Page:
This year (I think it’s my fifth time in Helsinki), we have decided to add a dedicated chanting class to our program. Chanting is one of my favorite practices. Within Ashtanga Yoga, it falls under the category of svadhyaya, and has a wide range of benefits that are emotional, psychological, and physical, all while directing our awareness inward. In this class we will be chanting the Lakshmi Ashtakam, the Eight Verses to Lakshmi, who is the Goddess of Prosperity, both material and spiritual. It is melodic and meaningful, and is a devotional practice that you can add to your daily sadhana.

Adyanta rahite Devi adyashakti Maheshvari | Yogaje yogasambhute Mahalakshmi Namostu’te

“Salutations to the great Goddess, who is without beginning or end; the primordial energy behind all creation; salutations to Devi Mahalakshmi, who is born out of Yoga, and who is always united with Yoga.”

Vibhuti Pada

Over the past few years in Helsinki we have spoken quite a lot about Samkhya and Yoga, specifically chapter two of the Yoga Sutras. This year we are going to dive a little into chapter three, called the Vibhuti Pada, or the chapter on accomplishments, or perfection. The Vibhuti Pada discusses the final three limbs of Ashtanga Yoga: concentration, meditation, and samadhi. One of the controversial aspects of this chapter are the many powers that Patanjali speaks about that the Yogi can attain by concentrating on particular objects. He states, towards that end of the chapter, that the powers are an obstacle to enlightenment, so the yogi should be wary of them, and this is one of the reasons why this chapter is not dwelled on at length in most of the Yogic literature.

However, while the powers may be an obstacle to enlightenment, they are not an obstacle to experiencing the world, and Patanjali indeed also says, earlier in the Sutras, that the world exists for two purposes: experience, and liberation. In these lectures we will look into the process that gives these attainments, and some of the attainments that are very useful for having a positive experience of the world we live in. For example:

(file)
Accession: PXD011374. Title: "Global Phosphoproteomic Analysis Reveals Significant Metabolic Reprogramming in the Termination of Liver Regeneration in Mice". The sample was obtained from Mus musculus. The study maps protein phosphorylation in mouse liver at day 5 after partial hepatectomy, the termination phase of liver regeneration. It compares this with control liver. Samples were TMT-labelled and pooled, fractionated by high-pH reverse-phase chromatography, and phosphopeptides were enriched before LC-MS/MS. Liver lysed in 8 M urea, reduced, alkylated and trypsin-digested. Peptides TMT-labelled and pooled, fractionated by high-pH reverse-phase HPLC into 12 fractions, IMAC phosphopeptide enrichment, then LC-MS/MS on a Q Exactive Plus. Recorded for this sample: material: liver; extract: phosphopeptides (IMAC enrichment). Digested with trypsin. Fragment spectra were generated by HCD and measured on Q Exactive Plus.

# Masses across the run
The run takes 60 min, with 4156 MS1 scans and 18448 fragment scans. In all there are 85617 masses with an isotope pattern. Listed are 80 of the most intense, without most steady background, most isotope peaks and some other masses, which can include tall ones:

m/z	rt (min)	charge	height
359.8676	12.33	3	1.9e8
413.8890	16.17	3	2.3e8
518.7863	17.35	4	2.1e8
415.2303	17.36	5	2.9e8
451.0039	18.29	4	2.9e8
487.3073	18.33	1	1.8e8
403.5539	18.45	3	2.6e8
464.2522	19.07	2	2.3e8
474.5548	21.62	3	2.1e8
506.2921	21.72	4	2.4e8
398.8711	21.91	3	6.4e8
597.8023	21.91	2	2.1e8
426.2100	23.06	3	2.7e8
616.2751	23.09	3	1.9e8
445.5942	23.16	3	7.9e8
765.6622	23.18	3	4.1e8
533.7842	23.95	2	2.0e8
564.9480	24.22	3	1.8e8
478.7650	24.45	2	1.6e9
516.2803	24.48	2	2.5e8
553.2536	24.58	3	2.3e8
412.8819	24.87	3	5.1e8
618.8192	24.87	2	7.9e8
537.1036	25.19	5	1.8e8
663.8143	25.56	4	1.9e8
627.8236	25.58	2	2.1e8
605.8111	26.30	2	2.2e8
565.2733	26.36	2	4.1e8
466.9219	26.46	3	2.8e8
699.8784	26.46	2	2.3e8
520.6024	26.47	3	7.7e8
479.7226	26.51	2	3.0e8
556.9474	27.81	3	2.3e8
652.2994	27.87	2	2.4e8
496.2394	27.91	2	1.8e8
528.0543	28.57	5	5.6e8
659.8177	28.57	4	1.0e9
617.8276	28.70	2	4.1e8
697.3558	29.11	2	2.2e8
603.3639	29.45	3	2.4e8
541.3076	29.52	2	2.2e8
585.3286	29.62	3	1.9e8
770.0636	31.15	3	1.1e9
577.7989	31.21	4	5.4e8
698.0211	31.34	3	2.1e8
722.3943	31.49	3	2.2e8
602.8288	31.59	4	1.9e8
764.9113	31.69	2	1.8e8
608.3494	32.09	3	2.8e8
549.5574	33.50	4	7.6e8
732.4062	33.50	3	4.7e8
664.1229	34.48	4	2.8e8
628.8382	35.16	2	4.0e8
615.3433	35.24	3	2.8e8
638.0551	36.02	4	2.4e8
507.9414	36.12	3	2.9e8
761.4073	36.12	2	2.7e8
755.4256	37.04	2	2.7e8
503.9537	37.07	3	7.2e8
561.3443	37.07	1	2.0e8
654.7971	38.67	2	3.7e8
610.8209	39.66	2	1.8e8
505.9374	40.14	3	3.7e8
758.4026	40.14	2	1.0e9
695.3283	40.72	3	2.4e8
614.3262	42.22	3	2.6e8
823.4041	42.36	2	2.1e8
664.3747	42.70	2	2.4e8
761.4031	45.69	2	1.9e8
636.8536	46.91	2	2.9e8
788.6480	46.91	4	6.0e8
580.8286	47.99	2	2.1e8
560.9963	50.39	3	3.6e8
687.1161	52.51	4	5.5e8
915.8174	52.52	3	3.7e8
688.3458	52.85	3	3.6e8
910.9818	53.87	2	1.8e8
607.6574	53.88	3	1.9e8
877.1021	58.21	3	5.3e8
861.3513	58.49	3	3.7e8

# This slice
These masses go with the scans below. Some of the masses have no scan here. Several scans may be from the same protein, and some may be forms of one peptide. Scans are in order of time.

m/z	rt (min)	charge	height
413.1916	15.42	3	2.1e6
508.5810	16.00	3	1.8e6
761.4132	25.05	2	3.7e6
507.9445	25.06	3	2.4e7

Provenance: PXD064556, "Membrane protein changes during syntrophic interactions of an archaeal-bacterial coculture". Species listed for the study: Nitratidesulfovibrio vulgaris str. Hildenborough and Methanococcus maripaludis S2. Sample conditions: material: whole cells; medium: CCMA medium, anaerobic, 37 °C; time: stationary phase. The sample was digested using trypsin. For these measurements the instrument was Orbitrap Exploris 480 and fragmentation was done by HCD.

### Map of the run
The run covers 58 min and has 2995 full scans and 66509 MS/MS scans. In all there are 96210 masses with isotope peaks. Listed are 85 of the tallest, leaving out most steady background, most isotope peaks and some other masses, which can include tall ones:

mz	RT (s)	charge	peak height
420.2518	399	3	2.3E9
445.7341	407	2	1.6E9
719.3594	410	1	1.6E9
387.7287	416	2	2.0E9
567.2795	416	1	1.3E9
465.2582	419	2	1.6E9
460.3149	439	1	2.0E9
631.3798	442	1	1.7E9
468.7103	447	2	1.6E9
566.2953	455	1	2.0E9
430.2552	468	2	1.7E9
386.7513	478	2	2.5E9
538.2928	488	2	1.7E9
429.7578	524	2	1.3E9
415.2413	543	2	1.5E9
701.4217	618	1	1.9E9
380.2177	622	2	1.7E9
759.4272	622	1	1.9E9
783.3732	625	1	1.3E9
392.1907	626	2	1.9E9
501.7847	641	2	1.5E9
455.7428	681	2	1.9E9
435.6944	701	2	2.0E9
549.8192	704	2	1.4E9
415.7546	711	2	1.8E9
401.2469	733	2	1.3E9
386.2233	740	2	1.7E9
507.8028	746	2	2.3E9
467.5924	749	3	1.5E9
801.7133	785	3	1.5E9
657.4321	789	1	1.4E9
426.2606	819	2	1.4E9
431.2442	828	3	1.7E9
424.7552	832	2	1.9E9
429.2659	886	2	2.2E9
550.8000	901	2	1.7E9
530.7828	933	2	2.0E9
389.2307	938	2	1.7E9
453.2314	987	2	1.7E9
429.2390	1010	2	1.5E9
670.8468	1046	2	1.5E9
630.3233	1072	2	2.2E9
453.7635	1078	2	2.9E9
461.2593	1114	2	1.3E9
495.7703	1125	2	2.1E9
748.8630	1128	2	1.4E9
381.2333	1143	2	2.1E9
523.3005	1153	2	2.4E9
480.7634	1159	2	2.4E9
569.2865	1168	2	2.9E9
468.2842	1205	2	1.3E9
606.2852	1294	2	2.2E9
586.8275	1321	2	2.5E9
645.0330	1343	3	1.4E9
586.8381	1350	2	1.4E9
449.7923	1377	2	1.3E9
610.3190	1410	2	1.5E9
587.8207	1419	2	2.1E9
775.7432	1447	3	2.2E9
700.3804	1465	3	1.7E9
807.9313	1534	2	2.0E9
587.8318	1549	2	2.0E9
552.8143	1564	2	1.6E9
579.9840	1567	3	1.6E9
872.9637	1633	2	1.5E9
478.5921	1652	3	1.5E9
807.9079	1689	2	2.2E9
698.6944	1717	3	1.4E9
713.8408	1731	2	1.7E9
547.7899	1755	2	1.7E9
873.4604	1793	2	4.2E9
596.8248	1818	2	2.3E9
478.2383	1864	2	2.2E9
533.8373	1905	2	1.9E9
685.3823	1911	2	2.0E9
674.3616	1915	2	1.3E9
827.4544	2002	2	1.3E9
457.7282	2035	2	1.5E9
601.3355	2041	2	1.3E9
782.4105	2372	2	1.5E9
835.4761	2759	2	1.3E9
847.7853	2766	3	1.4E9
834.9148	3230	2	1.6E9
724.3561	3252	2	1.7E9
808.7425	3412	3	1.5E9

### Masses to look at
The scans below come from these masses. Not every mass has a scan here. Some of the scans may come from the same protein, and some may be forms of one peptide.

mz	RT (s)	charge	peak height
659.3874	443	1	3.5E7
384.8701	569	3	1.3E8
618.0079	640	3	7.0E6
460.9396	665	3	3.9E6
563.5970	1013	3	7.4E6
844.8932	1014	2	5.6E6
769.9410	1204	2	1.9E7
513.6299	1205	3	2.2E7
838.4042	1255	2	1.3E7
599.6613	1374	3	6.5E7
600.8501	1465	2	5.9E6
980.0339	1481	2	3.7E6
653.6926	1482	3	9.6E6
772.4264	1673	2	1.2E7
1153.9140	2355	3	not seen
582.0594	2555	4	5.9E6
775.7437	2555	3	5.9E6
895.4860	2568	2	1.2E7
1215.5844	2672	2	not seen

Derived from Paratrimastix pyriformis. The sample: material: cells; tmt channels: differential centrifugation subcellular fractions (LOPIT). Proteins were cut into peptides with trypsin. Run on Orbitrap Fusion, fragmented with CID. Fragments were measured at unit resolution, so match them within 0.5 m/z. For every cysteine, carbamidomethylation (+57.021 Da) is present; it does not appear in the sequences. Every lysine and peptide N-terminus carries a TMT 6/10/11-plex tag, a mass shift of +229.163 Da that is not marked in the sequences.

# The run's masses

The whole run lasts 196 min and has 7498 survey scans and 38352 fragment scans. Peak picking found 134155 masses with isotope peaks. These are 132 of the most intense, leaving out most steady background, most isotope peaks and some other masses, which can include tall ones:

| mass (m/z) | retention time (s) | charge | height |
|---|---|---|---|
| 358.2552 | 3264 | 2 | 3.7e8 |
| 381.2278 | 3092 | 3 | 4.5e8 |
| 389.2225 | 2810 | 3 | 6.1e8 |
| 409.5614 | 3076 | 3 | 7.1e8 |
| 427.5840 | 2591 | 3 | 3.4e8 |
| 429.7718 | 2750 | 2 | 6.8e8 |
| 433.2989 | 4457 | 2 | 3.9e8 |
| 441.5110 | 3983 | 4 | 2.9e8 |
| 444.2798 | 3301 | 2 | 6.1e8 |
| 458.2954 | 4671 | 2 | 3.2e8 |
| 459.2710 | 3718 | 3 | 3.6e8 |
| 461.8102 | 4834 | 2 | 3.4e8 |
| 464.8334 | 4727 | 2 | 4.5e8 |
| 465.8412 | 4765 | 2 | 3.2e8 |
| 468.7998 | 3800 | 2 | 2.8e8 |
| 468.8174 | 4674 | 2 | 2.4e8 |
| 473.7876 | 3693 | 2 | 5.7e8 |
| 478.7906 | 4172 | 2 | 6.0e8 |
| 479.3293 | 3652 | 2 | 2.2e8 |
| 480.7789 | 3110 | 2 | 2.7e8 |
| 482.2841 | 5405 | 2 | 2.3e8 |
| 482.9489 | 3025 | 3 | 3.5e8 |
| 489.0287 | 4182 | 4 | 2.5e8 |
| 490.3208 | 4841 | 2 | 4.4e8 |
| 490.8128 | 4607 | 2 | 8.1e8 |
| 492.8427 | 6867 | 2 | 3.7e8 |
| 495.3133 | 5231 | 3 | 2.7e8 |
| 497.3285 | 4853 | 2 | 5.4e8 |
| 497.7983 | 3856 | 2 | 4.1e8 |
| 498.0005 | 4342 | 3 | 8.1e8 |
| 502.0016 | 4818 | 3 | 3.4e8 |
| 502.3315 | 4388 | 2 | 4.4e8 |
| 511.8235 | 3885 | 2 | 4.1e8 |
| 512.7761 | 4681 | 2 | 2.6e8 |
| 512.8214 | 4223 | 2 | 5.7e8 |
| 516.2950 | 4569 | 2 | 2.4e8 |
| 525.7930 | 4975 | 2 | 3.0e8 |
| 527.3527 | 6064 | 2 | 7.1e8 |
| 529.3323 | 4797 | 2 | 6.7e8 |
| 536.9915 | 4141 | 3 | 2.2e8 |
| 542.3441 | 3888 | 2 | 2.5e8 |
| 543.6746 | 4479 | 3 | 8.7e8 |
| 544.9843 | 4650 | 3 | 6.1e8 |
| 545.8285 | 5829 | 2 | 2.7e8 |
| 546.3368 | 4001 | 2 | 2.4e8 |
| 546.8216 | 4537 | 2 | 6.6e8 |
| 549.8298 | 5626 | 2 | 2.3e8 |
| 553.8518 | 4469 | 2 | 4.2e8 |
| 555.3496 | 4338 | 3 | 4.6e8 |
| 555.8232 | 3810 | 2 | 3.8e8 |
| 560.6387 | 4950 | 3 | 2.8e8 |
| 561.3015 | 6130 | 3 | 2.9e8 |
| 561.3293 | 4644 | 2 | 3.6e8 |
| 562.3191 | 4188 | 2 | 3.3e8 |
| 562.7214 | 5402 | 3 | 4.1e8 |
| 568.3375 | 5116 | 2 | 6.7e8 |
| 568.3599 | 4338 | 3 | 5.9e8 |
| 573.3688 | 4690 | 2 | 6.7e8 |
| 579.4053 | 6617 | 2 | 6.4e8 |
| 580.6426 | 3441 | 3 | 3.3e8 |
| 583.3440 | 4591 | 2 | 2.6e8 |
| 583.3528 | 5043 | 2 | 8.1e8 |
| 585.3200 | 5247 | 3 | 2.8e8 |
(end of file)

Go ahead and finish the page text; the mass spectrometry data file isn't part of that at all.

maitryadishu balani

“Through deep meditation on friendliness and other similar virtues, one obtains great strength (of virtues)”.

In the Vibhuti Pada, Patanjali takes us on a journey from the exploration of time, to an understanding of the present moment, and all of the phenomena that takes place in between.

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@GOOP & The Vagus Nerve

It is always great fun (and great honor!) to work with GOOP and try to answer the yoga and science questions they throw at me. This installation: the multifaceted vagus nerve. I hope it’s basically correct!

What’s important to know about the vagus nerve, and how it affects our overall health?

Emotion, stress, inflammation, heart rate, blood pressure, vocal expression, digestion, brain-heart communication, adaptivity, epilepsy. What do these things all have in common? The vagus nerve. It allows for communication between the brain, inner body, emotions, and world. The vagus nerve takes its name from Latin—it means wandering, like vagabond. It is the longest and most complex of the cranial nerves. Most of the cranial nerves (there are twelve), stimulate or direct only one or two particular functions; for example, the first cranial nerve controls our sense of smell, the second our sense of sight. The vagus, however, which is the tenth cranial nerve, extends from the brain stem down into the trachea, larynx, heart, lungs, liver, spleen, pancreas, and intestines. Among its many, many functions, the vagus stimulates the voluntary muscles that effect speech and expression (which is why Darwin called it the nerve of emotion); it’s associated with digestion and relaxation of the GI tract; it slows the heart rate and reduces inflammation. It is the oldest branch of our parasympathetic nervous system, and carries within it imprints of hundreds of thousands of years of the evolutionary imperative that we all have within us to feel safe, connected, and loved.

Read the full article here!

An earlier GOOP article on Yoga and aging (an excerpt from the book GOOP Clean Beauty) can be found here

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Yoga & Science

Please join us for an exciting one-day pop-up Yoga + Science conference that will bring together the brightest minds doing scientific research on yoga and meditation’s effects on cellular regeneration, longevity, consciousness and health. Internationally recognized speakers will describe their own groundbreaking research, demonstrate models integrating eastern and western perspectives, and provide practical guidance for ways in which research evidence supports specific yoga practices. What can the yogis learn from science, and what can science learn from the yogis? Find out during this one day event!

Kumble Theater for the Performing Arts @ LIU Brooklyn, One University Plaza 11201

Register Now!